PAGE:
By Sally Greenberg, NCL Executive Director
The National Consumers League and 14 leading health organizations and individual providers have collaborated in sending a letter to the Food and Drug Administration (FDA) as the agency considers whether to withdraw the only FDA-approved therapy that reduces the risk of preterm birth in women with a history of preterm birth.
Why did we and our fellow advocates decide to send this letter in the midst of the COVID-19 pandemic? Several important reasons.
First, preventing preterm birth is always a vital cause—during or without a pandemic. The leading cause of infant death in the United States, premature birth has devastating effects on families and is very costly to our health care system. For babies who do survive, short and long-term complications can accompany preterm birth. For mothers, a history of spontaneous preterm birth is a leading risk factor for recurrent preterm birth, yet providers have only one therapeutic option – hydroxyprogesterone caproate or “17P,” in one branded and five generic forms – to prevent recurrent preterm birth for these at-risk mothers.
Taking away these options—especially in the midst of a pandemic—would be concerning for pregnant women who are at high-risk for preterm birth, including those that reduce their risk of being admitted to the hospital for early delivery.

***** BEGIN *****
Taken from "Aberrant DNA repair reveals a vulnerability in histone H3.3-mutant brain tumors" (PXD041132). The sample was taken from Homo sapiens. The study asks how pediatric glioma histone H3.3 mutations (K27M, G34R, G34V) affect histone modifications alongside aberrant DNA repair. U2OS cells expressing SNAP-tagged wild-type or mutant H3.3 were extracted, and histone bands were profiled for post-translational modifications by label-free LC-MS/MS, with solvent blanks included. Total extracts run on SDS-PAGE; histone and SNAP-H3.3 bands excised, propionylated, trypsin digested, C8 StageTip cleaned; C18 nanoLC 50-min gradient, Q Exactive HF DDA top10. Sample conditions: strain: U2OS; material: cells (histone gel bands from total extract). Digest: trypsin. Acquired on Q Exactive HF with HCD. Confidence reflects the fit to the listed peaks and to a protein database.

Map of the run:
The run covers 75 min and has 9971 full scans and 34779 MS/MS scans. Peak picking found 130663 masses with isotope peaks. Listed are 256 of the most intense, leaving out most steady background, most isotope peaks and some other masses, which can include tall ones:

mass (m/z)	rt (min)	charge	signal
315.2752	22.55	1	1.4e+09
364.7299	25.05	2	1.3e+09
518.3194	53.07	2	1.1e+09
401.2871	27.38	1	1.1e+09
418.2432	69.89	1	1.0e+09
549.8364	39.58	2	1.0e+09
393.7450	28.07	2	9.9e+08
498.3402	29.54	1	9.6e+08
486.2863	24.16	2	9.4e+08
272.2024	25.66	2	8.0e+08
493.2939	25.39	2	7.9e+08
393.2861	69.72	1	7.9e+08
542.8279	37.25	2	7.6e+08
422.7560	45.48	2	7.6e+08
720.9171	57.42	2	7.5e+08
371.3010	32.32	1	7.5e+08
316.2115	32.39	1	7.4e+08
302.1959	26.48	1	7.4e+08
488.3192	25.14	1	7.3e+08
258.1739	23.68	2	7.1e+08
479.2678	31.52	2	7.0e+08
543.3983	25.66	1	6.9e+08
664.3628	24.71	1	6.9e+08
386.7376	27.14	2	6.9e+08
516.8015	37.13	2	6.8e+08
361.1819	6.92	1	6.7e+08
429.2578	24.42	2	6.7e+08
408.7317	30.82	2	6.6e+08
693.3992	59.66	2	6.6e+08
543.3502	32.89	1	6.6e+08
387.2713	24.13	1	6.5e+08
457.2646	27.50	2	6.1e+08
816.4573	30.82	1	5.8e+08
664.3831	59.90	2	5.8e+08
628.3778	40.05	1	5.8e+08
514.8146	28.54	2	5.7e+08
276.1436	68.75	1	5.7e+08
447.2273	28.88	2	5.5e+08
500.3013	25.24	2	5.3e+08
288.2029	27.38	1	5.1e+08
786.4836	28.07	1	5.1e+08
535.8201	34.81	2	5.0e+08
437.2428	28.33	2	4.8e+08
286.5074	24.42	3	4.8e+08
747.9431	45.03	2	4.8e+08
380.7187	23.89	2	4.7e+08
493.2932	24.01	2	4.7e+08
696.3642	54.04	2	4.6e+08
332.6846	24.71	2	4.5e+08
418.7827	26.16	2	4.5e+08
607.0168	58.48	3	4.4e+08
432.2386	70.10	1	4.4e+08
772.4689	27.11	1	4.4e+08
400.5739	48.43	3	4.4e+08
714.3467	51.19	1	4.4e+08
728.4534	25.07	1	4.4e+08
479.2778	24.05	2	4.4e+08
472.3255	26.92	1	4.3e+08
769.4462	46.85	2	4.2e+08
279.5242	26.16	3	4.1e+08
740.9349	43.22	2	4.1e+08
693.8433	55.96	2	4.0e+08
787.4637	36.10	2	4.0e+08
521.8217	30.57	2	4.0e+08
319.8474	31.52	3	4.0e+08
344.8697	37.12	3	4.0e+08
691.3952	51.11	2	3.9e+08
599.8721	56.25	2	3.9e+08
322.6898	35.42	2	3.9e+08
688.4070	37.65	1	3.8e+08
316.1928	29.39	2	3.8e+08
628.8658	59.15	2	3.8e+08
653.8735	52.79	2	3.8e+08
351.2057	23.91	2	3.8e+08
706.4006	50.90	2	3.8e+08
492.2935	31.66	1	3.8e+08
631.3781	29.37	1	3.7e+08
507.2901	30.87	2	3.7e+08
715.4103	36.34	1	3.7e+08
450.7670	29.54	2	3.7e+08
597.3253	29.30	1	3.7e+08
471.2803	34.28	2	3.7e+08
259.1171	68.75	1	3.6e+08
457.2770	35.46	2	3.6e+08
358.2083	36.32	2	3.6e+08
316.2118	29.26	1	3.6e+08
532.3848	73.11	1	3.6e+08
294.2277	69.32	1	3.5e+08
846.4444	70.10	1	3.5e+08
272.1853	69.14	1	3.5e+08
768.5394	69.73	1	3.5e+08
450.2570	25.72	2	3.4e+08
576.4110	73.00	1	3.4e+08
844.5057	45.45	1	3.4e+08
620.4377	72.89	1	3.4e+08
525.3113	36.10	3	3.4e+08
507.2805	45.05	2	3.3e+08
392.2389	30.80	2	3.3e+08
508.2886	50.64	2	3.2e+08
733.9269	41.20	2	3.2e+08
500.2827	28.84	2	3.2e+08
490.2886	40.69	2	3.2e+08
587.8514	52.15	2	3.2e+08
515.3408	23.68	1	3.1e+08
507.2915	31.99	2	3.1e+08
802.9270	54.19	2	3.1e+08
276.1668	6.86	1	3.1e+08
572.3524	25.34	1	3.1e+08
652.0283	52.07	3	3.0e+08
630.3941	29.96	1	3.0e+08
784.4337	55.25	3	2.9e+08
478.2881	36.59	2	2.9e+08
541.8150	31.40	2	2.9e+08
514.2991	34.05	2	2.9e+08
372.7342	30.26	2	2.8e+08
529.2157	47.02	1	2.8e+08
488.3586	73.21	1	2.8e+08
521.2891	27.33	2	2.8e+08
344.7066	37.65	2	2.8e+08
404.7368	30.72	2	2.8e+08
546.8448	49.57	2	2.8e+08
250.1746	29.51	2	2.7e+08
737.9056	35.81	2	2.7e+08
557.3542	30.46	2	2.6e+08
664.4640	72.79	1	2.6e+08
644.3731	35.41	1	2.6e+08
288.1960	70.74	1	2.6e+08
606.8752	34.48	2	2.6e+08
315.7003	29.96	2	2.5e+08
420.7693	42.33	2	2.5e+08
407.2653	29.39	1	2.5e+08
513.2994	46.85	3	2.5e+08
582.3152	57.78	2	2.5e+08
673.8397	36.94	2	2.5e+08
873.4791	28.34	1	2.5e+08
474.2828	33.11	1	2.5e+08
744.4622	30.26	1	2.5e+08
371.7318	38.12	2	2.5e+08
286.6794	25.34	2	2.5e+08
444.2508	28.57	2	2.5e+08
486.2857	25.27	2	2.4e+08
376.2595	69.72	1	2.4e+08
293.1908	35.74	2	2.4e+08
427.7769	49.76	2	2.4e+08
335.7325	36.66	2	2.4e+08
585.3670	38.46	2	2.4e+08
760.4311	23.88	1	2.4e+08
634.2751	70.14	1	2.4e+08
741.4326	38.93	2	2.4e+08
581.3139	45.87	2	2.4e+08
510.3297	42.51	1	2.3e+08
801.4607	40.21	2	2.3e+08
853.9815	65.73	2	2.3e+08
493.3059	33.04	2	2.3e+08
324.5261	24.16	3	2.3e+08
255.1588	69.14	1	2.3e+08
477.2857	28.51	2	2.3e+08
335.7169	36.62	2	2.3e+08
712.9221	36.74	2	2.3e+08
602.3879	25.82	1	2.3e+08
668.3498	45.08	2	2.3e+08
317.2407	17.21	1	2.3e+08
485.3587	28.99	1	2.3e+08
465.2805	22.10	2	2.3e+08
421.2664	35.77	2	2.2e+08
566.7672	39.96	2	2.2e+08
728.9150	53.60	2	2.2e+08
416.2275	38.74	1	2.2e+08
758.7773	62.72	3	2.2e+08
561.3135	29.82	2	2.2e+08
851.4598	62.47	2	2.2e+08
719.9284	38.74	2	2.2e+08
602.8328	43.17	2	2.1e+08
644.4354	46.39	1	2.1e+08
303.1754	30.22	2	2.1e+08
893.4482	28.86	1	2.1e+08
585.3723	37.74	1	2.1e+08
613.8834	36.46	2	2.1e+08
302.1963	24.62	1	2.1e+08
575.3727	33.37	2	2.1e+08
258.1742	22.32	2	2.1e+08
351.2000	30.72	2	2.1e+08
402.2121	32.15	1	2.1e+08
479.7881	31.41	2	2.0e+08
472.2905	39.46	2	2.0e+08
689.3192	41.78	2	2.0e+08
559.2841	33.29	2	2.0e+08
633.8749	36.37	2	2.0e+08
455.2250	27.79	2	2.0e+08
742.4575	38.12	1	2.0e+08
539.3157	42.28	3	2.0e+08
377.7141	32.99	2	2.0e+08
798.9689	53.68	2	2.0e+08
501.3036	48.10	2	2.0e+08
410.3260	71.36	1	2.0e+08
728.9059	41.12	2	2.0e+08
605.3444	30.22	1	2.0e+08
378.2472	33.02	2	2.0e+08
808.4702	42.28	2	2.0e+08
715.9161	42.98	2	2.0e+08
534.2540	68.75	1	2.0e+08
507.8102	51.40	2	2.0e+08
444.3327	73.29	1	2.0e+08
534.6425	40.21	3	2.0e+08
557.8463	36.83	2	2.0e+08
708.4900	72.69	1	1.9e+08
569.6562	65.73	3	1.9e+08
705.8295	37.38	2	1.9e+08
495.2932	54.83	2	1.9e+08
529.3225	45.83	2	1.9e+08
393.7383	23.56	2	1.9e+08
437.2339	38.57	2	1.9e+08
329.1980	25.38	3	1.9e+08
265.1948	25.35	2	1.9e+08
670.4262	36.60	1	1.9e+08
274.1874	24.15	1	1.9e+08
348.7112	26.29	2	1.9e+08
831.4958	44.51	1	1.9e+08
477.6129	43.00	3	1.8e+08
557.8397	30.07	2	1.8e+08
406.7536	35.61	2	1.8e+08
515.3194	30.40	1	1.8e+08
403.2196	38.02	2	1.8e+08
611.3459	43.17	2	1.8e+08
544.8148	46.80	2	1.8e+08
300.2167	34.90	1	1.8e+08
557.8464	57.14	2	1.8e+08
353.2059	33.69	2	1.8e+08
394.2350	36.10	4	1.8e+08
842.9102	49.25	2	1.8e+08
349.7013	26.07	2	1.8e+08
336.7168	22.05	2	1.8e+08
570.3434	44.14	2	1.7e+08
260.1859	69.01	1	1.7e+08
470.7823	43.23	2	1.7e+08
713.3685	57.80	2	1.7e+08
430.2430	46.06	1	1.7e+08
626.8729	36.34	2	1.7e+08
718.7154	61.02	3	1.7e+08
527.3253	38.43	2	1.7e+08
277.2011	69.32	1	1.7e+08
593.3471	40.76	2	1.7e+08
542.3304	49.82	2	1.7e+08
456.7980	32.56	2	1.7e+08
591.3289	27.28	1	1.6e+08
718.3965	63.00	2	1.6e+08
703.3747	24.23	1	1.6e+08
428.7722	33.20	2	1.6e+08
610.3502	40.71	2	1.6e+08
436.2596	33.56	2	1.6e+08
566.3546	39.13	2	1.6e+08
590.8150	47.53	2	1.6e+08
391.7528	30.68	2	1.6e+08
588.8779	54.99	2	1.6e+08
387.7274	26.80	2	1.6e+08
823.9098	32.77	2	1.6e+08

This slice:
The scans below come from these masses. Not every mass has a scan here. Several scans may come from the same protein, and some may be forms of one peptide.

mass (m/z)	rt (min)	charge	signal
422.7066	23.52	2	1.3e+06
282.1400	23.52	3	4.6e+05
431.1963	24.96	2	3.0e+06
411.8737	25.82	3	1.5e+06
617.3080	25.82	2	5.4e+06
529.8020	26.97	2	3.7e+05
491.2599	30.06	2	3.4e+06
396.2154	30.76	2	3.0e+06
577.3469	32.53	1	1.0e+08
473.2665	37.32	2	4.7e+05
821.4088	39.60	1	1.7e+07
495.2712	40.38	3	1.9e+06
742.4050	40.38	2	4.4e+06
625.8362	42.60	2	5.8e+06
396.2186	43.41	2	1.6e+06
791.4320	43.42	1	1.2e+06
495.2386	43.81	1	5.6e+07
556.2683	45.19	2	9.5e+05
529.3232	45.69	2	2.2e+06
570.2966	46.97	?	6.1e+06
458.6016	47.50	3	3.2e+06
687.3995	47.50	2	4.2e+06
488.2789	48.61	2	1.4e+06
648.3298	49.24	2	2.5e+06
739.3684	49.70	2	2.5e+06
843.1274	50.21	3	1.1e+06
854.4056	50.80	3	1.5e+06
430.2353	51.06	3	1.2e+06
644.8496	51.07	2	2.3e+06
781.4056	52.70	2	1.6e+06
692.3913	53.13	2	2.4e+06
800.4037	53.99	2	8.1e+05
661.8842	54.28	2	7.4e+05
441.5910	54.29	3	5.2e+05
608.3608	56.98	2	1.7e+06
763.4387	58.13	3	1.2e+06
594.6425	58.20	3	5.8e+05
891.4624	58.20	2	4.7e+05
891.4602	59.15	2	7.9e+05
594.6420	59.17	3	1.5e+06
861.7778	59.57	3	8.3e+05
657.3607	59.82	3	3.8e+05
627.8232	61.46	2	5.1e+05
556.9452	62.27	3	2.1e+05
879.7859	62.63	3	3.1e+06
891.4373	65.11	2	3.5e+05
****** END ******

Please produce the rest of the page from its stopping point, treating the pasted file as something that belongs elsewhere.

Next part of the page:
Secondly, as recent events surrounding both COVID-19 and continued fundamental rights injustices have reminded us, a profound and systemic inequity exists in the United States where institutional racism contributes to health disparities—including preterm birth and infant mortality. COVID-19 has disproportionally impacted African American women, the same population that is most likely to experience preterm birth. The preterm birth rate among U.S. black women is 49 percent higher than the rate among all other women, according to the March of Dimes.
Thirdly, 17P is the only FDA-approved therapy that reduces the risk of preterm birth and has been used for nearly a decade. We are concerned that removing access to the only FDA-approved therapy may deepen maternal and infant health inequities that exist within the U.S.
It is also troubling that if providers cannot access FDA-approved forms of 17P, this may expose pregnant women to compounded medications, which have no labeling to provide guidance on administration, contraindications, or potential side effects.
Removing 17P products in the absence of suitable alternatives would leave patients and providers significantly disadvantaged in the fight against prematurity. While we recognize the FDA is encountering tremendous challenges in addressing the COVID-19 pandemic, it is important to underscore the public health need for continued access to approved treatment options, and we trust that the agency will consider the patient impact as they evaluate this issue.
To add your voice to the letter to FDA, urging the agency to preserve patient access to the only FDA-approved therapy to reduce the risk of preterm birth, you can sign on here.